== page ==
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|06-24-2007, 12:55 AM||#1 (permalink)|
Join Date: Jun 2007
Location: St. Louis
valve/hammer spring kits
wow this is my third post...almost makes one believe ive never owned a cocker in my life.
ok this is something i absolutley know nothing about: aftermarket springs
so all ive ever ran in my markers were the stock springs and valve. i wasnt ever too concerned since i used a 68/4500 and always had enough air to supply my cockers. PLUS, i read on somewhere online that the actual gain from different springs wasnt all that noticable on standard cockers.
now, i want to build my sniper. i want to achieve the best efficiency from a 13 cu n2 tank from wevo pb. i want to be as light as possible, yet have the benefit of n2 in my marker. i was planning on using the stock internals but then i began wondering about using a madman kit.
if my goal for my sniper is max efficiency and all the goodies assciated with changing the springs, would it make a difference if i still use the stock valve? if so, is it that noticable over the stock set up.
thanks once again guys
|07-02-2007, 09:43 PM||#2 (permalink)|
But, back to your question, to achieve maximum efficiency with CO2, you want minimal valve chamber volume, smallish air channels (valve port, transfer port - the one between the lower & upper tubes in the body - and bolt face opening; ideally they should all be matched in size to minimize turbulence), a relatively heavy valve spring with a relatively light hammer spring and a comparitively high operating pressure (anywhere up to 900 PSI - ie: straight tank pressure). Also, you want a relatively heavy hammer. Basically, a heavy hammer being pushed by a light spring will have enough energy (momentum) to open the valve just enough to release enough propellant to accelerate the paintball to 300 fps (or whatever your field limit is). The heavy/light valve/hammer spring combo helps prevent "hammer bounce" (the valve pin pushes the hammer back, and as it's thrown back against the hammer spring, it's pushed forward again, causing an extra "burp" of air used). In 'Cockers, hammer bounce generally isn't an issue because the hammer is immediately pushed back to the cocked position by the pneumatics.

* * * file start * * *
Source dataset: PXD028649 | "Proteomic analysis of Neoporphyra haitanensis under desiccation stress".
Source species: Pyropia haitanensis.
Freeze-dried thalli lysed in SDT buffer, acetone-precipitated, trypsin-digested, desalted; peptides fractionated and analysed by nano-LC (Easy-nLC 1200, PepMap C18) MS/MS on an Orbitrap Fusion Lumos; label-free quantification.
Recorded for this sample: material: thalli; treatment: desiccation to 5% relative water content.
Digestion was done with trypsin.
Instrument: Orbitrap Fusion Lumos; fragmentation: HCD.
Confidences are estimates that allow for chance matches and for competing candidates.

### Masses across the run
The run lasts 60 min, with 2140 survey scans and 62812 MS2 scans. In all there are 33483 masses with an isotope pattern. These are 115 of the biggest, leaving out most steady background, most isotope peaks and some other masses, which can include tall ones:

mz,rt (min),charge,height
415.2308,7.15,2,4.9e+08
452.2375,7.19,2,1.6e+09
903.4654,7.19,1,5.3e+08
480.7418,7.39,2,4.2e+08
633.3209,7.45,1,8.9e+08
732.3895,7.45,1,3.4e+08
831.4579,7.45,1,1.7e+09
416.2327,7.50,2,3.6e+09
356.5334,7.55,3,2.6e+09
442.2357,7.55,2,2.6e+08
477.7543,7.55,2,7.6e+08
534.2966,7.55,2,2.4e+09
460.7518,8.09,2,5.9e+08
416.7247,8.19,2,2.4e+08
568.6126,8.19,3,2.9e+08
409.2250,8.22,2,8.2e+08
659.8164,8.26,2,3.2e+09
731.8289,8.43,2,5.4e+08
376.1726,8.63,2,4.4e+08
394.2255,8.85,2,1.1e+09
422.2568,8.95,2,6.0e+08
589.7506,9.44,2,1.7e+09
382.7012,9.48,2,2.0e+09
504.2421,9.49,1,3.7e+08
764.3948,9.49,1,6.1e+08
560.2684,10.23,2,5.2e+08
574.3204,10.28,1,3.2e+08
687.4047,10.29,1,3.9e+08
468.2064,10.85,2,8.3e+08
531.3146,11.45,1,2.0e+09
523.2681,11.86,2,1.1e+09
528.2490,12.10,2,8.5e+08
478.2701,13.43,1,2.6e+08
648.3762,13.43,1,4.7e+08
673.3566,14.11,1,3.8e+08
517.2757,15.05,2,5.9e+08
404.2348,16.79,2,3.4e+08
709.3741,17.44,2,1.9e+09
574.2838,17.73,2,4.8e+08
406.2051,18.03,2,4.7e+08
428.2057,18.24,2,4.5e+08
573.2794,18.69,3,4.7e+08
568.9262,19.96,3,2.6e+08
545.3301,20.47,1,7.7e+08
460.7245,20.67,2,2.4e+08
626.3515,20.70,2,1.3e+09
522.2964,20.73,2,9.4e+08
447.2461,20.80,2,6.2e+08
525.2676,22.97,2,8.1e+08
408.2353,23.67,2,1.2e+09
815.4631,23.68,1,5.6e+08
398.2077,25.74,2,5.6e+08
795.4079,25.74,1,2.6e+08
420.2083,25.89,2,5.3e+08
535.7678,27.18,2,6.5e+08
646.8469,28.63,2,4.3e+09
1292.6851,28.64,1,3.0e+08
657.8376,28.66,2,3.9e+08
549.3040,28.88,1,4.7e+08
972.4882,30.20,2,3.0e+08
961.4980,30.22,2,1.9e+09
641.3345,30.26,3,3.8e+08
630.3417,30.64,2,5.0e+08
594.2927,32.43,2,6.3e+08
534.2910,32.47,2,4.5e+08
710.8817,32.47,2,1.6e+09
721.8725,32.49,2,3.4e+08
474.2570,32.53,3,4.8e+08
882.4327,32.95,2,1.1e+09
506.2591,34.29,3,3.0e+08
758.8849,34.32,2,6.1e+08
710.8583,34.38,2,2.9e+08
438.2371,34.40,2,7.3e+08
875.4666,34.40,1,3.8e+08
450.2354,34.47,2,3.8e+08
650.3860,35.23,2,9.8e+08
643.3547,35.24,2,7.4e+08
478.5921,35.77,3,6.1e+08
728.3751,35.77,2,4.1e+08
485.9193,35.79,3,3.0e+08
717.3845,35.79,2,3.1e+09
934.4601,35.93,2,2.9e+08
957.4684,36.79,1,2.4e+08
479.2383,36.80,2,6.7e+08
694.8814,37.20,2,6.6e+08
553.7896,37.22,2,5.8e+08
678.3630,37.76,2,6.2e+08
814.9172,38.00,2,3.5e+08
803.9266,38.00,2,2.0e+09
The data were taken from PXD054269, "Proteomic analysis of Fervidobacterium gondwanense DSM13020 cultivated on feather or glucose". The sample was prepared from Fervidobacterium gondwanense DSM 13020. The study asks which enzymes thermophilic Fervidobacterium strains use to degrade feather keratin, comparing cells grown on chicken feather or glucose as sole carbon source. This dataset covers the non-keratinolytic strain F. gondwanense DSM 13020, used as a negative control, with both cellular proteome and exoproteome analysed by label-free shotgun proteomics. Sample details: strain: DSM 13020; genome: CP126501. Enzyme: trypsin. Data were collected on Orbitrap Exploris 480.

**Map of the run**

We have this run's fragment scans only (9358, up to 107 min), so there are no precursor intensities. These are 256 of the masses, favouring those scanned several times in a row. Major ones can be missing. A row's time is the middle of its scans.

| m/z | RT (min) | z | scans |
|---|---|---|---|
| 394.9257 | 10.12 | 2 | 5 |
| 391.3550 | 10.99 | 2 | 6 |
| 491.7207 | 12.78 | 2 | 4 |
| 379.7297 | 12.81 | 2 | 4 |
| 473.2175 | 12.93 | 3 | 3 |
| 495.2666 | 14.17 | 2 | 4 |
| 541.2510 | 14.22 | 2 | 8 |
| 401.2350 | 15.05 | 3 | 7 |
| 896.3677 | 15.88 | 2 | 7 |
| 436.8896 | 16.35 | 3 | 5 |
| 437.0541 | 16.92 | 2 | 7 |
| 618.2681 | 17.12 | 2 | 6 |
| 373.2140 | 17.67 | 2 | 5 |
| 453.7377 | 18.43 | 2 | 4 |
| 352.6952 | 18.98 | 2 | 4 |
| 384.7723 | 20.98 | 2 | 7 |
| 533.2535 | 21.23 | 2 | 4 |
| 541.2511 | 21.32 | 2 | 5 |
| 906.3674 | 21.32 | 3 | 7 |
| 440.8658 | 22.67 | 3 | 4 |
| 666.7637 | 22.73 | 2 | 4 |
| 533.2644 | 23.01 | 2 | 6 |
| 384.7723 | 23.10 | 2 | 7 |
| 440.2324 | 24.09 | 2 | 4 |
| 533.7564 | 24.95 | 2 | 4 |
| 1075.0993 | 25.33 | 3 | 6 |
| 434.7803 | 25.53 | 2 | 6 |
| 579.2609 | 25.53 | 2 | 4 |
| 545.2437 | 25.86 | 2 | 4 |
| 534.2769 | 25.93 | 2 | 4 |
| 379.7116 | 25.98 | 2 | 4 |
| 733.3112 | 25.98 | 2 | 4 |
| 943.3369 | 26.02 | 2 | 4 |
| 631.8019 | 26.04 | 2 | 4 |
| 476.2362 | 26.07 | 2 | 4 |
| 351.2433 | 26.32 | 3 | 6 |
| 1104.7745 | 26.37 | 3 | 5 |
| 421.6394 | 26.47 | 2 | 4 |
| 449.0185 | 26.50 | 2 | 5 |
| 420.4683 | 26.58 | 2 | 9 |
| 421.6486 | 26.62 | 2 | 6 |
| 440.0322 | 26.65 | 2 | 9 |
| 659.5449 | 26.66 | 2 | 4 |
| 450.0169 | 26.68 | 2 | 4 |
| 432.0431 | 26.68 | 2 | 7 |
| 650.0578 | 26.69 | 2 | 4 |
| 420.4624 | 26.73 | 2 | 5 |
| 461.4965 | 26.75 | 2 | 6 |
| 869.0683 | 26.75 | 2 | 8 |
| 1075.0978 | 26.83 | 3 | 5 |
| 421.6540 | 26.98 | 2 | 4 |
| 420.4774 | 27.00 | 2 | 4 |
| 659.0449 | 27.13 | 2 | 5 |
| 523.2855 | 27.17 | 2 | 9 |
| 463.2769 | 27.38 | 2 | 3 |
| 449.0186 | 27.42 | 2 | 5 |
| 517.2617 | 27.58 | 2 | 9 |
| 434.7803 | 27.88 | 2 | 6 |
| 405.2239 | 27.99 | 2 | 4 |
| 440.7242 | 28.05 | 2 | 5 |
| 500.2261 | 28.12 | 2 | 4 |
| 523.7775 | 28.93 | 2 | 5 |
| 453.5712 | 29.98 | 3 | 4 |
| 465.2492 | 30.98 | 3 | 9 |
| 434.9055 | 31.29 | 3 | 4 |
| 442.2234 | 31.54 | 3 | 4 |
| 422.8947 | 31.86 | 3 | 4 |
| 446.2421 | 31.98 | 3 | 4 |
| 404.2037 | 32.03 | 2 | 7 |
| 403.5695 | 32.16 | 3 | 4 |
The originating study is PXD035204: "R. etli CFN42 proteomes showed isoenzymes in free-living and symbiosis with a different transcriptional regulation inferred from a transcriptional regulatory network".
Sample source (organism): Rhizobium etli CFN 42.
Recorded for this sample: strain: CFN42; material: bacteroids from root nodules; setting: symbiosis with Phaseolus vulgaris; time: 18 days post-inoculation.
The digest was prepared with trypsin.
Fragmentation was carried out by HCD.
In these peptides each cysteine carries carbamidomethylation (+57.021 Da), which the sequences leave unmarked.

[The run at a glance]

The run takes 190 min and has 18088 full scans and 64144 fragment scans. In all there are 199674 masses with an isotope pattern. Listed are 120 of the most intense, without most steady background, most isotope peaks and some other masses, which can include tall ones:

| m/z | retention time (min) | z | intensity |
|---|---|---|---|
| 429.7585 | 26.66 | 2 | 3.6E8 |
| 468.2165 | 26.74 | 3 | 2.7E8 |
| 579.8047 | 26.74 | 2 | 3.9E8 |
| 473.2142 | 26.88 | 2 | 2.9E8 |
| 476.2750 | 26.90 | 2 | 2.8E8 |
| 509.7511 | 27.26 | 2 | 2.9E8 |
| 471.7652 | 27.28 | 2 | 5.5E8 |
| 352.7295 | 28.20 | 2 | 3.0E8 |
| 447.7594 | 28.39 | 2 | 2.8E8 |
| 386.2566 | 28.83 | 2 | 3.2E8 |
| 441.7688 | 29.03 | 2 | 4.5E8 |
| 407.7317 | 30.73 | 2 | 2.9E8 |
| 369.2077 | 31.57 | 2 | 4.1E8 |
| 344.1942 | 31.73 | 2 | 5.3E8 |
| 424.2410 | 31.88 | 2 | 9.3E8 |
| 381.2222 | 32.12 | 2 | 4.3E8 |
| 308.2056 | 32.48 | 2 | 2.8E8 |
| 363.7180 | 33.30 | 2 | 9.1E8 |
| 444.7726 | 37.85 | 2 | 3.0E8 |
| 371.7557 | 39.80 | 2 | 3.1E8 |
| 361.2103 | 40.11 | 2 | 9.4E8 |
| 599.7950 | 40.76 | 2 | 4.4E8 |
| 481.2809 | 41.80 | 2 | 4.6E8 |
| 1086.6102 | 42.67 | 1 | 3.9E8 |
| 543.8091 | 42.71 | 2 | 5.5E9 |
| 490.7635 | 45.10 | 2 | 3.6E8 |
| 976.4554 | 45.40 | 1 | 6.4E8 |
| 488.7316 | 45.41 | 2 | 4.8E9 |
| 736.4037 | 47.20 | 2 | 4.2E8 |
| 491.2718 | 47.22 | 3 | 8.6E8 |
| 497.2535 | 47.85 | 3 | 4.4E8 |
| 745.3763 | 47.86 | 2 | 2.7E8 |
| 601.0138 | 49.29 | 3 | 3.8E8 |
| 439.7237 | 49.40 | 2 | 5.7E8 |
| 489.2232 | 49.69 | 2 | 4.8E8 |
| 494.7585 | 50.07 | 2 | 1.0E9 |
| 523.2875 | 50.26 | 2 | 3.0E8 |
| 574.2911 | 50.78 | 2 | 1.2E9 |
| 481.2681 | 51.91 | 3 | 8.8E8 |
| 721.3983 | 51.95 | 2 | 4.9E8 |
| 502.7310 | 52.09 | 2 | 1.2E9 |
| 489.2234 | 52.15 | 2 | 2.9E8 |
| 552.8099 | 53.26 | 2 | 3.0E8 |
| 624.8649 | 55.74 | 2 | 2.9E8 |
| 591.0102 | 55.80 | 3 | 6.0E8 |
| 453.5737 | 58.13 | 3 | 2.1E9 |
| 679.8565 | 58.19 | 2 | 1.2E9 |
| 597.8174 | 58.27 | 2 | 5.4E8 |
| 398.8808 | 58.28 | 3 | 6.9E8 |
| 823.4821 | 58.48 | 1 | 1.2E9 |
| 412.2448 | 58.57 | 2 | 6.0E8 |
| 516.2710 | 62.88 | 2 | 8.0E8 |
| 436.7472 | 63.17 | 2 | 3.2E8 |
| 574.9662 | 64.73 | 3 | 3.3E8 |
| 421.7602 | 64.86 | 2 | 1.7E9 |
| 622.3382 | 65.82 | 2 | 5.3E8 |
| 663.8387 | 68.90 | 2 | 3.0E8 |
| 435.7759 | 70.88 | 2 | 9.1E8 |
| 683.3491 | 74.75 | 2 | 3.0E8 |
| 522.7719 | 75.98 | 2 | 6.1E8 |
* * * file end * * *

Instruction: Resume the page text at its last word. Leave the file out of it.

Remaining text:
Maximum efficiency with HPA is typically achieved by lower operating pressures (but not necessarily the ultra-low pressures that some folks brag about). The general idea (at least, the way I see it) is that by lowering the operating pressure to, say, 300 psi, one can effectively run their compressed air tank down to 300 psi (which is pretty darn low) before velocity is affected. With a decent-sized HPA tank (45 or 68 ci) and a higher pressure rating (3000 or 4500 psi), efficiency is easier to achieve. If you're starting with a fixed tank size of 13 ci and a pressure rating of 1800 psi, the same rules don't necessarily apply.
Since HPA doesn't have the same expansion rate as CO2, you can't necessarily apply the same rules for efficiency as CO2. Maybe they'd work, maybe not. It's going to take a good deal of trial & error and plenty of tinkering - swapping springs, etc. to find the right combo for your setup. Whatever you do, you have to keep the whole system in mind when making any change. Think about overall airflow and strive to make it as smooth and consistent as possible. Every passage the air travels through between the tank and the barrel has an effect on the overall efficiency.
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